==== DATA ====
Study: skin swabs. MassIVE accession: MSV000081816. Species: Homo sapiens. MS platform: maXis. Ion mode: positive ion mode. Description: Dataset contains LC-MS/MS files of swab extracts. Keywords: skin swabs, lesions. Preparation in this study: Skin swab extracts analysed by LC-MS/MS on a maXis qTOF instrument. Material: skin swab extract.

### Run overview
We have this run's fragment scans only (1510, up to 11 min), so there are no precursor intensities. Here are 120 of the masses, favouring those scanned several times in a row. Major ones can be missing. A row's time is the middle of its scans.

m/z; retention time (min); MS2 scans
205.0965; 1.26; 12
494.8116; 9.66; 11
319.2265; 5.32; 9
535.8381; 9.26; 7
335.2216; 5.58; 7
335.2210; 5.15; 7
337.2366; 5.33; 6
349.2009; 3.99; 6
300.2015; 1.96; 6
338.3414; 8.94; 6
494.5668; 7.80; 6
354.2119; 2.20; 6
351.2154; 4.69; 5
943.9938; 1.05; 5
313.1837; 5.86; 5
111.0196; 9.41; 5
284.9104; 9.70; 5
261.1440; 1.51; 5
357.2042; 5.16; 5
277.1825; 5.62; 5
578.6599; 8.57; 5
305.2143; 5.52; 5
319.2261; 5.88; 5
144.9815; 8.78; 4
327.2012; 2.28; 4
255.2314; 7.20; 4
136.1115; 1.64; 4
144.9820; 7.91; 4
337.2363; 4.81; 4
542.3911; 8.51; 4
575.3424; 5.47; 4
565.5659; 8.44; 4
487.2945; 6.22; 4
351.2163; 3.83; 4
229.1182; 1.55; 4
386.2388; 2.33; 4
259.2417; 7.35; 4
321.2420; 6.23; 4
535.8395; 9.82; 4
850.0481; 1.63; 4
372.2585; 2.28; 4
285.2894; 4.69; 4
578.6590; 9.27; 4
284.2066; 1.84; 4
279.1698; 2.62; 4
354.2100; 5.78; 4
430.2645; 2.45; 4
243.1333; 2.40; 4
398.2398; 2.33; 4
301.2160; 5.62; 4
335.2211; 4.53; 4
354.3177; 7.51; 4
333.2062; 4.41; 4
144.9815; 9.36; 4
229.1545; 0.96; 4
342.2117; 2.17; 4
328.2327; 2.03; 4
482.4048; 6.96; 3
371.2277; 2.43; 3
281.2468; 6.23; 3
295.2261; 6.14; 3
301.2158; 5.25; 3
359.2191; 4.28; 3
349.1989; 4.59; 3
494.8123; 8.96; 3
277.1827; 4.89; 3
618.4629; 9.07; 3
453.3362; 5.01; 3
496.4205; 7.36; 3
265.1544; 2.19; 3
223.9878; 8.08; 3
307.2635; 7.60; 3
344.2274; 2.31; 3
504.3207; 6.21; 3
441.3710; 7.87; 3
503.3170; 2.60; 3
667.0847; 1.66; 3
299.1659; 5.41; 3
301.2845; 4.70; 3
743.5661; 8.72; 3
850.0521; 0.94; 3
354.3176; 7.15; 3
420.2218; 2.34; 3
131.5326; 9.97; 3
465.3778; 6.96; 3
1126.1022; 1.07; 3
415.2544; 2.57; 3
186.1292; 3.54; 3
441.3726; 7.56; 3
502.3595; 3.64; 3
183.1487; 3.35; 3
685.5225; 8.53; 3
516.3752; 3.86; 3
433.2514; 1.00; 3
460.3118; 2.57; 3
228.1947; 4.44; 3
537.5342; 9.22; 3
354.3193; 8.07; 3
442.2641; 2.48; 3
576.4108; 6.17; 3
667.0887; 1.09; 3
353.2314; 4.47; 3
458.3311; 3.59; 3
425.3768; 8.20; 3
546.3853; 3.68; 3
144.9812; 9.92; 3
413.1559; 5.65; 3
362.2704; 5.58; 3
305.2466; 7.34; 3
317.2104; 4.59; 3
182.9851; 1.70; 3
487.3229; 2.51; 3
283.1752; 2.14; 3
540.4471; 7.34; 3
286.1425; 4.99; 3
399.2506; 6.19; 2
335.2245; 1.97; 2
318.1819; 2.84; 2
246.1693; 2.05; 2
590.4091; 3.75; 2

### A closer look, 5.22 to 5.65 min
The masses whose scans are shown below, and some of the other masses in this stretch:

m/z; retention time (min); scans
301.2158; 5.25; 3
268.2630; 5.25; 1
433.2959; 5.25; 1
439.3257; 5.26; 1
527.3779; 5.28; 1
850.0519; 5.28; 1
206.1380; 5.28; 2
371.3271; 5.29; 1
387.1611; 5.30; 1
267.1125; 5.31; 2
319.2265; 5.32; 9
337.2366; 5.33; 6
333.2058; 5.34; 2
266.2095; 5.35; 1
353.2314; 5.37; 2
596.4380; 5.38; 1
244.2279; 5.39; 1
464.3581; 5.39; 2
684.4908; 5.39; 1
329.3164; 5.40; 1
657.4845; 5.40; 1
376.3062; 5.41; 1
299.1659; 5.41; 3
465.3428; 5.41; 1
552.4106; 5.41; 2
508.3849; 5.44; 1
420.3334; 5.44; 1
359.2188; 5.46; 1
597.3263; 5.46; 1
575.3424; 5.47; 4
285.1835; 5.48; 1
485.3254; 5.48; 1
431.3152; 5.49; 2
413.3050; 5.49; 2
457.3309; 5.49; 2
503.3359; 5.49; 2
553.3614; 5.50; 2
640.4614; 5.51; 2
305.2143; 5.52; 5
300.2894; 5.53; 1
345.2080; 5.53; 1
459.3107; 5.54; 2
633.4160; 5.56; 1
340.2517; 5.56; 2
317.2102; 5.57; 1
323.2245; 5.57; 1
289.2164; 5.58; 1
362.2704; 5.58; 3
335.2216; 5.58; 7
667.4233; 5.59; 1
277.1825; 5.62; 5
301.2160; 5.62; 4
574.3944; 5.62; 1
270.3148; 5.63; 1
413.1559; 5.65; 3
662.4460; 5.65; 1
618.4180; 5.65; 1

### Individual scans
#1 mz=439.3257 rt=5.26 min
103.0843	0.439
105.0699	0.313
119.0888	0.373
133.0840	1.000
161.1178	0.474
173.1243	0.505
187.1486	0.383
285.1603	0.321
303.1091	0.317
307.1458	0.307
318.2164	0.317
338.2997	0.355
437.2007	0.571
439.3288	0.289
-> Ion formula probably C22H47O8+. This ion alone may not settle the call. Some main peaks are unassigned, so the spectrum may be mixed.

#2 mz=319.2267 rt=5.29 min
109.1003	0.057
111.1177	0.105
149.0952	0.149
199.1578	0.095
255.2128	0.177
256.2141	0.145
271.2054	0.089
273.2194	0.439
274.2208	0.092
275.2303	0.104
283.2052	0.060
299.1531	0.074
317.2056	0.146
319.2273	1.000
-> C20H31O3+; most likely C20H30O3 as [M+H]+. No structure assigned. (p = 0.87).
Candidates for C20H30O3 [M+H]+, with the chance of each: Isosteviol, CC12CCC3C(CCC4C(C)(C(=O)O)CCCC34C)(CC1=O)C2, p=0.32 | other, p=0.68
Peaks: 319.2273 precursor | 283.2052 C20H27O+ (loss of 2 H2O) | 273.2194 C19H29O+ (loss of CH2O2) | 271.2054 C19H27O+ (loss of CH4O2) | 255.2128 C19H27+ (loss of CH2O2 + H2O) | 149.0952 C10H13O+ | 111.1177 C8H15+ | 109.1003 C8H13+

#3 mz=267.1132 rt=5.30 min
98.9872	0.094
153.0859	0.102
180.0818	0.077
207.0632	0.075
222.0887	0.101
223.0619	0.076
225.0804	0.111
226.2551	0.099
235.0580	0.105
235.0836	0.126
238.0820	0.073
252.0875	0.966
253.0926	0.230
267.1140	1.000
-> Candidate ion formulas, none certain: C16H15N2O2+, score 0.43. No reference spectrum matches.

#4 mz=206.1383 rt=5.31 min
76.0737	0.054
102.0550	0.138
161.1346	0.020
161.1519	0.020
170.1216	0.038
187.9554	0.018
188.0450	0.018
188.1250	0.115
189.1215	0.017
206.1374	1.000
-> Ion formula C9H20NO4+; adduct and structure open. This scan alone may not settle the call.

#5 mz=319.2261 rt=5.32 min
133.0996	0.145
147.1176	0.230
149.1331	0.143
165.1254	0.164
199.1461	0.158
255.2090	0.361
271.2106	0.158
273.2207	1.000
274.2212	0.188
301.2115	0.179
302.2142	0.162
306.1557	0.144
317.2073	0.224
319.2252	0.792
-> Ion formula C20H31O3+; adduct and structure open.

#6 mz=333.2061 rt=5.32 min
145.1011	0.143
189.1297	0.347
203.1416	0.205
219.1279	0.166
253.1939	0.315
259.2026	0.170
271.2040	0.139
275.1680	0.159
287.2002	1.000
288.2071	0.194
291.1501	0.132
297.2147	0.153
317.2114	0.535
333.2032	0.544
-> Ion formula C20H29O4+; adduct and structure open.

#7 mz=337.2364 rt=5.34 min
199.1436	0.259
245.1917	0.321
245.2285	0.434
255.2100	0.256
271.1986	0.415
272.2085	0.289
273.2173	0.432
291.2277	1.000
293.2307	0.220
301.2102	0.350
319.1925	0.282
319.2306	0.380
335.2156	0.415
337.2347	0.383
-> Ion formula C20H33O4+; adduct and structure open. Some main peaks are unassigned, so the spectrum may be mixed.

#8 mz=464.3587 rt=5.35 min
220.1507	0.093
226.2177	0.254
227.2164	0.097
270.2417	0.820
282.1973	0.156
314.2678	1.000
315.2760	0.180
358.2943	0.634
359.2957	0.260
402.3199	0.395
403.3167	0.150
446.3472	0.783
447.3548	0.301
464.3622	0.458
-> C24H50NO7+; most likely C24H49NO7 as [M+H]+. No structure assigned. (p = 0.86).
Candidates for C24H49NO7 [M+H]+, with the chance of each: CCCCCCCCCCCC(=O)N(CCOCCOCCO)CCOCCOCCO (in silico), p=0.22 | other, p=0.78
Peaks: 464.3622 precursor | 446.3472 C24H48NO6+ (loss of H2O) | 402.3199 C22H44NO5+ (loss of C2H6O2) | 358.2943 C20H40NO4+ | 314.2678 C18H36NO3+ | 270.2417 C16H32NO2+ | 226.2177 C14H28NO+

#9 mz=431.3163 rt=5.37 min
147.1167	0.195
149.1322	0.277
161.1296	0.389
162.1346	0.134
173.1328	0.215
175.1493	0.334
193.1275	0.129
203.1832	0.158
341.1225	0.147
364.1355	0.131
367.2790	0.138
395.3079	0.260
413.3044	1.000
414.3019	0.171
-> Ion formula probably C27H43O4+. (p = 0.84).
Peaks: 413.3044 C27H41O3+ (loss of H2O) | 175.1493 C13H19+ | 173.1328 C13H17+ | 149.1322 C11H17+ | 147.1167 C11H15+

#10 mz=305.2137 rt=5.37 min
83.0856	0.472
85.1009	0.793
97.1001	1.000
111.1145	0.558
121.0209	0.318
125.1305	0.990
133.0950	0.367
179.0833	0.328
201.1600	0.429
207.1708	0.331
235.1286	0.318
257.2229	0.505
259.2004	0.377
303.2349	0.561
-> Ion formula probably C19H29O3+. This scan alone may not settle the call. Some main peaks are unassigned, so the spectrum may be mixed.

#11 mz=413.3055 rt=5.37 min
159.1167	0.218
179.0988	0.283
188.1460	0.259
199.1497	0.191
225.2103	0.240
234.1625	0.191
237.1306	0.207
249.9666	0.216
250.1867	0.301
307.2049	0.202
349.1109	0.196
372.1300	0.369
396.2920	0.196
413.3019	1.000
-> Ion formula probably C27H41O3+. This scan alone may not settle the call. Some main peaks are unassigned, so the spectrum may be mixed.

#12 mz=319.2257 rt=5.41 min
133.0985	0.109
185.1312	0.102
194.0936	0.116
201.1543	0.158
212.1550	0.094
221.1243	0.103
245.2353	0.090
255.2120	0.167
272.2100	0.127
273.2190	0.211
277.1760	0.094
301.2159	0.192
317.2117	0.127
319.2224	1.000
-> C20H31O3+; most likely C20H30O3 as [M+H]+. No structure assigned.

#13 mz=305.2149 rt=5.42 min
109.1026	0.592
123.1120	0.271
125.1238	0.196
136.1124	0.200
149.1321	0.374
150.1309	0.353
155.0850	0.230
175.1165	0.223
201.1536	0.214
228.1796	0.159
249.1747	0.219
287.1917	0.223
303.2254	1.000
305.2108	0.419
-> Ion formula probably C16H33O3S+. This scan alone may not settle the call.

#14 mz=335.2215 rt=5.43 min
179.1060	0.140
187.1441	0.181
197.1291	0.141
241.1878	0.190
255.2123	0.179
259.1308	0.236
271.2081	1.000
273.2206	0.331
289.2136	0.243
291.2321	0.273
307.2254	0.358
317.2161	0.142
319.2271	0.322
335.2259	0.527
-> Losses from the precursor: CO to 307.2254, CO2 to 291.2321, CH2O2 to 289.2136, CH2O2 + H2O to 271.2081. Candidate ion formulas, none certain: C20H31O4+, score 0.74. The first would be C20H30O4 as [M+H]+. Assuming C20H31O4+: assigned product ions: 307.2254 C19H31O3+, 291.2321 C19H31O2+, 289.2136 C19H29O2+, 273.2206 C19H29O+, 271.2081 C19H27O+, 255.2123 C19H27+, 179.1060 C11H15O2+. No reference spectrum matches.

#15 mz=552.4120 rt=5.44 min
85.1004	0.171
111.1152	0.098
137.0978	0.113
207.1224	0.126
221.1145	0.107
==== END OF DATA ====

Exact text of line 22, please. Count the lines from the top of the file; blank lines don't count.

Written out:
261.1440; 1.51; 5